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Sandy Hook families' lawyer says he was given 2 years of Alex Jones' text messages


In an Austin courtroom today, conspiracy theorist Alex Jones admitted that the Sandy Hook school shooting - the deadliest school shooting in U.S. history - was, quote, "100% real." Some of the surviving Newtown parents are suing Jones for death threats and harassment that they have endured because of the lies he broadcast, and there were some shocking moments in this defamation trial today.

NPR's John Burnett is covering it from Austin. Hey, John.


SHAPIRO: Things are getting really intense in this trial. A lot of people here in the newsroom in D.C. were talking about it today. What happened this afternoon?

BURNETT: Whew - where do I start? Let's see. The attorney for the parents who are suing Jones for damages accused him of perjury. What happened was Alex Jones said earlier he didn't have any text messages that mentioned Sandy Hook. But the plaintiff's lawyer, Mark Bankston, said Jones's lawyers mistakenly turned over to him a large quantity of Jones's cell phone records, and there are lots of mentions of Sandy Hook.

SHAPIRO: Mistakenly turned over - didn't intend to - accidentally sent it to the...


SHAPIRO: ...Opposing lawyers?

BURNETT: So here's how it went down in court. The voice you'll hear is attorney Bankston, while Jones is on the stand looking flummoxed.


MARK BANKSTON: Mr. Jones, did you know that 12 days ago, your attorneys messed up and sent me an entire digital copy of your entire cell phone, with every text message you've sent for the past two years?

BURNETT: And Bankston concludes, and then you hear Jones.


BANKSTON: And that is how I know you lied to me when you said you didn't have text messages about Sandy Hook. Did you know that?

ALEX JONES: I - see, I told you the truth. This is your "Perry Mason" moment.

SHAPIRO: A "Perry Mason" moment - all right, what else did Alex Jones say when he took the stand under oath?

BURNETT: Well, Jones's attorney asked him if he now understands that it was, quote, "absolutely irresponsible" to say that the Sandy Hook shooting was a hoax staged by the federal government. Jones agreed that it was. He said he'd already conceded on his program that the massacre did happen, real children were killed. But he said, the mainstream media won't let me take it back.

SHAPIRO: Well, when he is not in the courtroom, what has Jones been saying on his Infowars program about this trial?

BURNETT: Yeah. Ari, instead of toning it down during the trial, Infowars seems to be going on the offensive. Jones wants to show his devoted followers that he won't back down. Today, the plaintiff's attorney played a video of a recent Infowars broadcast, and it seemed to attack the presiding judge, Maya Gamble. Before she was a judge, she was a lawyer for CPS - Texas Child Protective Services - which has had its share of problems.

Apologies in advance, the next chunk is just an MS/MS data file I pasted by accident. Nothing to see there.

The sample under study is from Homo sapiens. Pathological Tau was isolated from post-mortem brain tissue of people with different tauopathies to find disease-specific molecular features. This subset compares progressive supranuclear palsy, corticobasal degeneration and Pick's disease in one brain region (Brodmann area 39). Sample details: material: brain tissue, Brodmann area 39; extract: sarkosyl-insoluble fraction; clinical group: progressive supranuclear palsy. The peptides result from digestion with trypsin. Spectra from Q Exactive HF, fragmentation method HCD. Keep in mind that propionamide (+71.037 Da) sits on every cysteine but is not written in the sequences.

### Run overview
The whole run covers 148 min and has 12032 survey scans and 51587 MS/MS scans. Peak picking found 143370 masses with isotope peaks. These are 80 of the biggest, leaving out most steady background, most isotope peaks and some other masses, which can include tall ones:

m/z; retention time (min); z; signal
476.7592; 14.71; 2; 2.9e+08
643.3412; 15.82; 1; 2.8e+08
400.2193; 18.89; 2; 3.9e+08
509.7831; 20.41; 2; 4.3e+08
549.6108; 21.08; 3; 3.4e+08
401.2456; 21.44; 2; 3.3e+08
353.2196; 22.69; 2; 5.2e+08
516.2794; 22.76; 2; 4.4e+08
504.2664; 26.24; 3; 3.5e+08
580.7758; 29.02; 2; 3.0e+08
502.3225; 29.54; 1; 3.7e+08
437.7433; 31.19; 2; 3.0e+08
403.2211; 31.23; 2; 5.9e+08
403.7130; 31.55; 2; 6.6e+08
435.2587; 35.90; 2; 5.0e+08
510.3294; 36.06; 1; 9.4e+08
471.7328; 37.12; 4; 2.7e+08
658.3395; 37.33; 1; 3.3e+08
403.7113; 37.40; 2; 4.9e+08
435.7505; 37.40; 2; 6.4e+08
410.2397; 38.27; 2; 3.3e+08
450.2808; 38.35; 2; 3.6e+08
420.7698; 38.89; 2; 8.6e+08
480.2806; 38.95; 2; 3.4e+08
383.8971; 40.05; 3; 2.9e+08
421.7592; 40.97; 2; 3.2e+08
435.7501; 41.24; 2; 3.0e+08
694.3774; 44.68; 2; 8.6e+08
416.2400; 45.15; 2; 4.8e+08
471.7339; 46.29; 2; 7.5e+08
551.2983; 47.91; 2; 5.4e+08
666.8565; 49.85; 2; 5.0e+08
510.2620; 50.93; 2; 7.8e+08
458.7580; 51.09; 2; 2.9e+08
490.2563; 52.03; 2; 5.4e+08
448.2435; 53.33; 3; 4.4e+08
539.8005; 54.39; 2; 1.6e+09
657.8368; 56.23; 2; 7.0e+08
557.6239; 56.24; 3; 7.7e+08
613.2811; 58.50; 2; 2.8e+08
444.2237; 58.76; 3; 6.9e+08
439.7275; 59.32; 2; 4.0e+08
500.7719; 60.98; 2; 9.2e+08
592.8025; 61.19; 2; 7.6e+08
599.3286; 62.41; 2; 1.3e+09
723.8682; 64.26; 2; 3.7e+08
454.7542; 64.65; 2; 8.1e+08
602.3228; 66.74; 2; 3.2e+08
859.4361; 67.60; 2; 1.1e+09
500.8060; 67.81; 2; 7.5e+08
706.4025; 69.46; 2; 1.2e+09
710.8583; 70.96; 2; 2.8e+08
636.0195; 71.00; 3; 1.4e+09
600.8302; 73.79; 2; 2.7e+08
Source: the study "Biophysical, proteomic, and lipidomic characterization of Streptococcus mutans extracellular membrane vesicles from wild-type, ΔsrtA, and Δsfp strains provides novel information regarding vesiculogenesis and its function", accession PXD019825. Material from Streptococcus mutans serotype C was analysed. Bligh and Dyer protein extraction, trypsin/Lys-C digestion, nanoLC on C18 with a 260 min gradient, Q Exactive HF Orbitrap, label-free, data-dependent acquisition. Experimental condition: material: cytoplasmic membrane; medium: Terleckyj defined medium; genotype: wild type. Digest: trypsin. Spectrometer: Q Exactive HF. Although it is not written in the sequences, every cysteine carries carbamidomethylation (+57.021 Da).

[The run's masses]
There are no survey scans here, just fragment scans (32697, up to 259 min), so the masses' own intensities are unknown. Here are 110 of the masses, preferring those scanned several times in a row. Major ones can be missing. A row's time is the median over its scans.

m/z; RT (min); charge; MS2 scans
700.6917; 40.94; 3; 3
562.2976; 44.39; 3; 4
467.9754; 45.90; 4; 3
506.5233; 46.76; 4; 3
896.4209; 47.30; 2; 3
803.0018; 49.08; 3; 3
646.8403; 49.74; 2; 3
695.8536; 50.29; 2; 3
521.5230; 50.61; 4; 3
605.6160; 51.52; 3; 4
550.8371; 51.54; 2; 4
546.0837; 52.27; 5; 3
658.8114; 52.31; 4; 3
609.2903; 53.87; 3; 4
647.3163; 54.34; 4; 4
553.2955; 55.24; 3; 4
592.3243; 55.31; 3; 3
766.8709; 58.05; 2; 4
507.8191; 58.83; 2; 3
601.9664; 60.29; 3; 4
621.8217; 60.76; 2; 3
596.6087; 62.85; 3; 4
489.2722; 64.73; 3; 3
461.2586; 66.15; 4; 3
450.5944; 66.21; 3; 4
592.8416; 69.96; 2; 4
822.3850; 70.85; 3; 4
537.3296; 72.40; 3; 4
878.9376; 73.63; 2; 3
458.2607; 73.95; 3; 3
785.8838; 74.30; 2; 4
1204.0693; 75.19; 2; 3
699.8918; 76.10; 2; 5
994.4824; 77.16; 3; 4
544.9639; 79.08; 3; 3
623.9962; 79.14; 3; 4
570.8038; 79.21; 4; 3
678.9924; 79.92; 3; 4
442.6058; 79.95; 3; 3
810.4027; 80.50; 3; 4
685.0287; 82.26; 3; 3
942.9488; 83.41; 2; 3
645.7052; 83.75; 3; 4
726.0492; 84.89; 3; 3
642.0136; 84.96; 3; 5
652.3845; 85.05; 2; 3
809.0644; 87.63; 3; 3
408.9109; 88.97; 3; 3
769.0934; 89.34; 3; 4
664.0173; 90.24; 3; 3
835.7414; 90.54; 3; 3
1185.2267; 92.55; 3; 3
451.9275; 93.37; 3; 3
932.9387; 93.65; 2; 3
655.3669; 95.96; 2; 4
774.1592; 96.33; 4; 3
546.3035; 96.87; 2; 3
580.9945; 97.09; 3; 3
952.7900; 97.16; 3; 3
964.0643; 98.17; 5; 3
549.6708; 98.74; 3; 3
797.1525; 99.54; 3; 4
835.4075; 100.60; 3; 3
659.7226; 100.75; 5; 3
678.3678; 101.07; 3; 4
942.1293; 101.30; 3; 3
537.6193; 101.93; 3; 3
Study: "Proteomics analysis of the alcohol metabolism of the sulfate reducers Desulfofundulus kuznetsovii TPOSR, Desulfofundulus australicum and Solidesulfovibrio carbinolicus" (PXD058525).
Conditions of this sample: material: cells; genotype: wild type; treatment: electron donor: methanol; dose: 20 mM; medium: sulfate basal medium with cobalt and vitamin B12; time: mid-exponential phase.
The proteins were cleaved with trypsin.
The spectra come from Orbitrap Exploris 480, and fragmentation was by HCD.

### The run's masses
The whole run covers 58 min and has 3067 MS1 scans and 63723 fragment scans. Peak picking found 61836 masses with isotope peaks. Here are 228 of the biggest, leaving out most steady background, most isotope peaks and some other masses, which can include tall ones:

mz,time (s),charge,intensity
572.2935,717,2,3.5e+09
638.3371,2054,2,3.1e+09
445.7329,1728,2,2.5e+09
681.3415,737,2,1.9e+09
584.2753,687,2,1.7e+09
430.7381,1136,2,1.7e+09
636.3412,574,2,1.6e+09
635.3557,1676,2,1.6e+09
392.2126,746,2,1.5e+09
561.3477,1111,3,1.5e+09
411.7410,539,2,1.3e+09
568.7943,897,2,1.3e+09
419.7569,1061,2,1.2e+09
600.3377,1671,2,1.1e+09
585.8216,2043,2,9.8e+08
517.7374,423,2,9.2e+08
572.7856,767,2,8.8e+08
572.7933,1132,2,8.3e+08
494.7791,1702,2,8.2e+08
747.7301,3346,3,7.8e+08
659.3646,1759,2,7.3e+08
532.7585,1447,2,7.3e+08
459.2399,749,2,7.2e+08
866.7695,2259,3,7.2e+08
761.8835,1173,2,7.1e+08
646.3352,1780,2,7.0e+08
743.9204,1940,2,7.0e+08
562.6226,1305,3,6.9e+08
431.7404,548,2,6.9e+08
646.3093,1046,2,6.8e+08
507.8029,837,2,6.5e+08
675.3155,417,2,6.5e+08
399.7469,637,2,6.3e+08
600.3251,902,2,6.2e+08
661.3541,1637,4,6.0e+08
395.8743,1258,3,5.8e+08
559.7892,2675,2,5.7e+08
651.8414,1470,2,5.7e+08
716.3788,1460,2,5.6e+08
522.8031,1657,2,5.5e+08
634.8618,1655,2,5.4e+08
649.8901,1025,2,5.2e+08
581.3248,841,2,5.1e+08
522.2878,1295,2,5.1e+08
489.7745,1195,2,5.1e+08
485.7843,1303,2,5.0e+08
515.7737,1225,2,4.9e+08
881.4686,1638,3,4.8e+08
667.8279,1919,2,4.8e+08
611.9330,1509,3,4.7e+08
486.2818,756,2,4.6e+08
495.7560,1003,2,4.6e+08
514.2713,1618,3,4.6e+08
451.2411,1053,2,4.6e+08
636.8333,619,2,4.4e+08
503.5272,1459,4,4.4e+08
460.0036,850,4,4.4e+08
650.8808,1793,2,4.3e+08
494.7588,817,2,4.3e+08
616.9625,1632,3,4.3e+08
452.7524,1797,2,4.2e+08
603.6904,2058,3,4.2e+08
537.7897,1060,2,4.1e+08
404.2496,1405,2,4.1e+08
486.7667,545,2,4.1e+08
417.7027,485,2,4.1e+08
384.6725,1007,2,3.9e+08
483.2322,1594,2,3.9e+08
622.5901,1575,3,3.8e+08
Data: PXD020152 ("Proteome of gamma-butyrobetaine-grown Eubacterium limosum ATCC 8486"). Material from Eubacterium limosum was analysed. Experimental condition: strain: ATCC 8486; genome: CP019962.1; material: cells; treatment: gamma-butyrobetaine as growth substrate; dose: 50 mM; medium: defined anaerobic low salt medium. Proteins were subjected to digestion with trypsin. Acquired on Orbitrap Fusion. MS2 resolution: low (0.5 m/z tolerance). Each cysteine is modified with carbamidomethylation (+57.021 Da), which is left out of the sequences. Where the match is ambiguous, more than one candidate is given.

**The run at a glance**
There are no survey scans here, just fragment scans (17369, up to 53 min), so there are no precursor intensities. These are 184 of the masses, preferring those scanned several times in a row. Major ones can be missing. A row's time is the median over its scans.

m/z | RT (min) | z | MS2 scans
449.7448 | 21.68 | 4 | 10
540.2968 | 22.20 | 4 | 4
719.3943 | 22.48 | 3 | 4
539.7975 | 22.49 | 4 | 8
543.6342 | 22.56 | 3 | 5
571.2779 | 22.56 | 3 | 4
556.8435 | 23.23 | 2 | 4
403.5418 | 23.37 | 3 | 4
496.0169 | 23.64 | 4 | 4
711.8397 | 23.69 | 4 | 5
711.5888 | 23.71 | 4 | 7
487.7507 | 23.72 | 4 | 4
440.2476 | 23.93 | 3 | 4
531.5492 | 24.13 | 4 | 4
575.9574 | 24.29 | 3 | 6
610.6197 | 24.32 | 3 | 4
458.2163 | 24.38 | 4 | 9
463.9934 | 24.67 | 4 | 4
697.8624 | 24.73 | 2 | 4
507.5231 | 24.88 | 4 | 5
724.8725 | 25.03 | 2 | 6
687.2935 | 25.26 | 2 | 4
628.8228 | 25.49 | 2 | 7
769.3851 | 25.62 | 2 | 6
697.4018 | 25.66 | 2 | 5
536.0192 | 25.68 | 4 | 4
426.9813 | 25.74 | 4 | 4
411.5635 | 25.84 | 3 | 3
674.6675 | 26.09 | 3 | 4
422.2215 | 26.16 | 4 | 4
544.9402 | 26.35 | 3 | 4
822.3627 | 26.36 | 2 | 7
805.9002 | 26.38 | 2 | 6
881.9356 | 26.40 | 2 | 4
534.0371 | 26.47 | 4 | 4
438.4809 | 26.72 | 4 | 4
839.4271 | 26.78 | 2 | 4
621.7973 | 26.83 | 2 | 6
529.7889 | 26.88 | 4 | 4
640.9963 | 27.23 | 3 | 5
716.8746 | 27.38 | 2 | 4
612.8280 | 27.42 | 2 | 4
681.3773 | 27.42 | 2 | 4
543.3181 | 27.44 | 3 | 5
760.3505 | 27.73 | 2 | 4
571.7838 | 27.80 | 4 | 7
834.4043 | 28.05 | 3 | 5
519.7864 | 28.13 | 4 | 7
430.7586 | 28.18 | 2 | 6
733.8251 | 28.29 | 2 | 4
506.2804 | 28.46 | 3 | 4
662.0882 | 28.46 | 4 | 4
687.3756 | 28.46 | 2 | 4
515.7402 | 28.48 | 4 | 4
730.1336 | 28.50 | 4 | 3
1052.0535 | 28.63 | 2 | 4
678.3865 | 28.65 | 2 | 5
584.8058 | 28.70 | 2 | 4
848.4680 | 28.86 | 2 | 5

UNIDENTIFIED PERSON: Judge Maya Gamble comes from CPS, who has been exposed for human trafficking and working with pedophiles.

BURNETT: And one more thing, Ari - Jones also said on Infowars the jurors in his trial don't know what planet they're on. Let's see if that comes back to haunt him tomorrow.

SHAPIRO: And what's going to happen next in this trial?

BURNETT: Well, it goes to the jury tomorrow. Jones's whole defense has been that the First Amendment allows him to question not just the facts of Sandy Hook, but other major news events - from the September 11 attacks to the moon landing. But the attorney for the parents said, speech is free, but you have to pay for your lives - for the harm you've caused. He said Infowars has put profits over the well-being of the Sandy Hook parents, and those parents are seeking up to $150 million in damages for what the father said was 9 1/2 years of hell they lived through.

And here's a postscript to the newsy day, Ari. Rolling Stone reported today that the January 6 House committee is preparing to request the trove of Jones's text messages and emails that were revealed in this trial. Alex Jones was a huge Donald Trump supporter, and he was at the U.S. Capitol that day.

SHAPIRO: That is NPR's John Burnett, covering that Alex Jones trial in Austin, Texas. Thanks, John.

BURNETT: You bet, Ari. Transcript provided by NPR, Copyright NPR.

NPR transcripts are created on a rush deadline by an NPR contractor. This text may not be in its final form and may be updated or revised in the future. Accuracy and availability may vary. The authoritative record of NPR’s programming is the audio record.

As NPR's Southwest correspondent based in Austin, Texas, John Burnett covers immigration, border affairs, Texas news and other national assignments. In 2018, 2019 and again in 2020, he won national Edward R. Murrow Awards from the Radio-Television News Directors Association for continuing coverage of the immigration beat. In 2020, Burnett along with other NPR journalists, were finalists for a duPont-Columbia Award for their coverage of the Trump Administration's Remain in Mexico program. In December 2018, Burnett was invited to participate in a workshop on Refugees, Immigration and Border Security in Western Europe, sponsored by the RIAS Berlin Commission.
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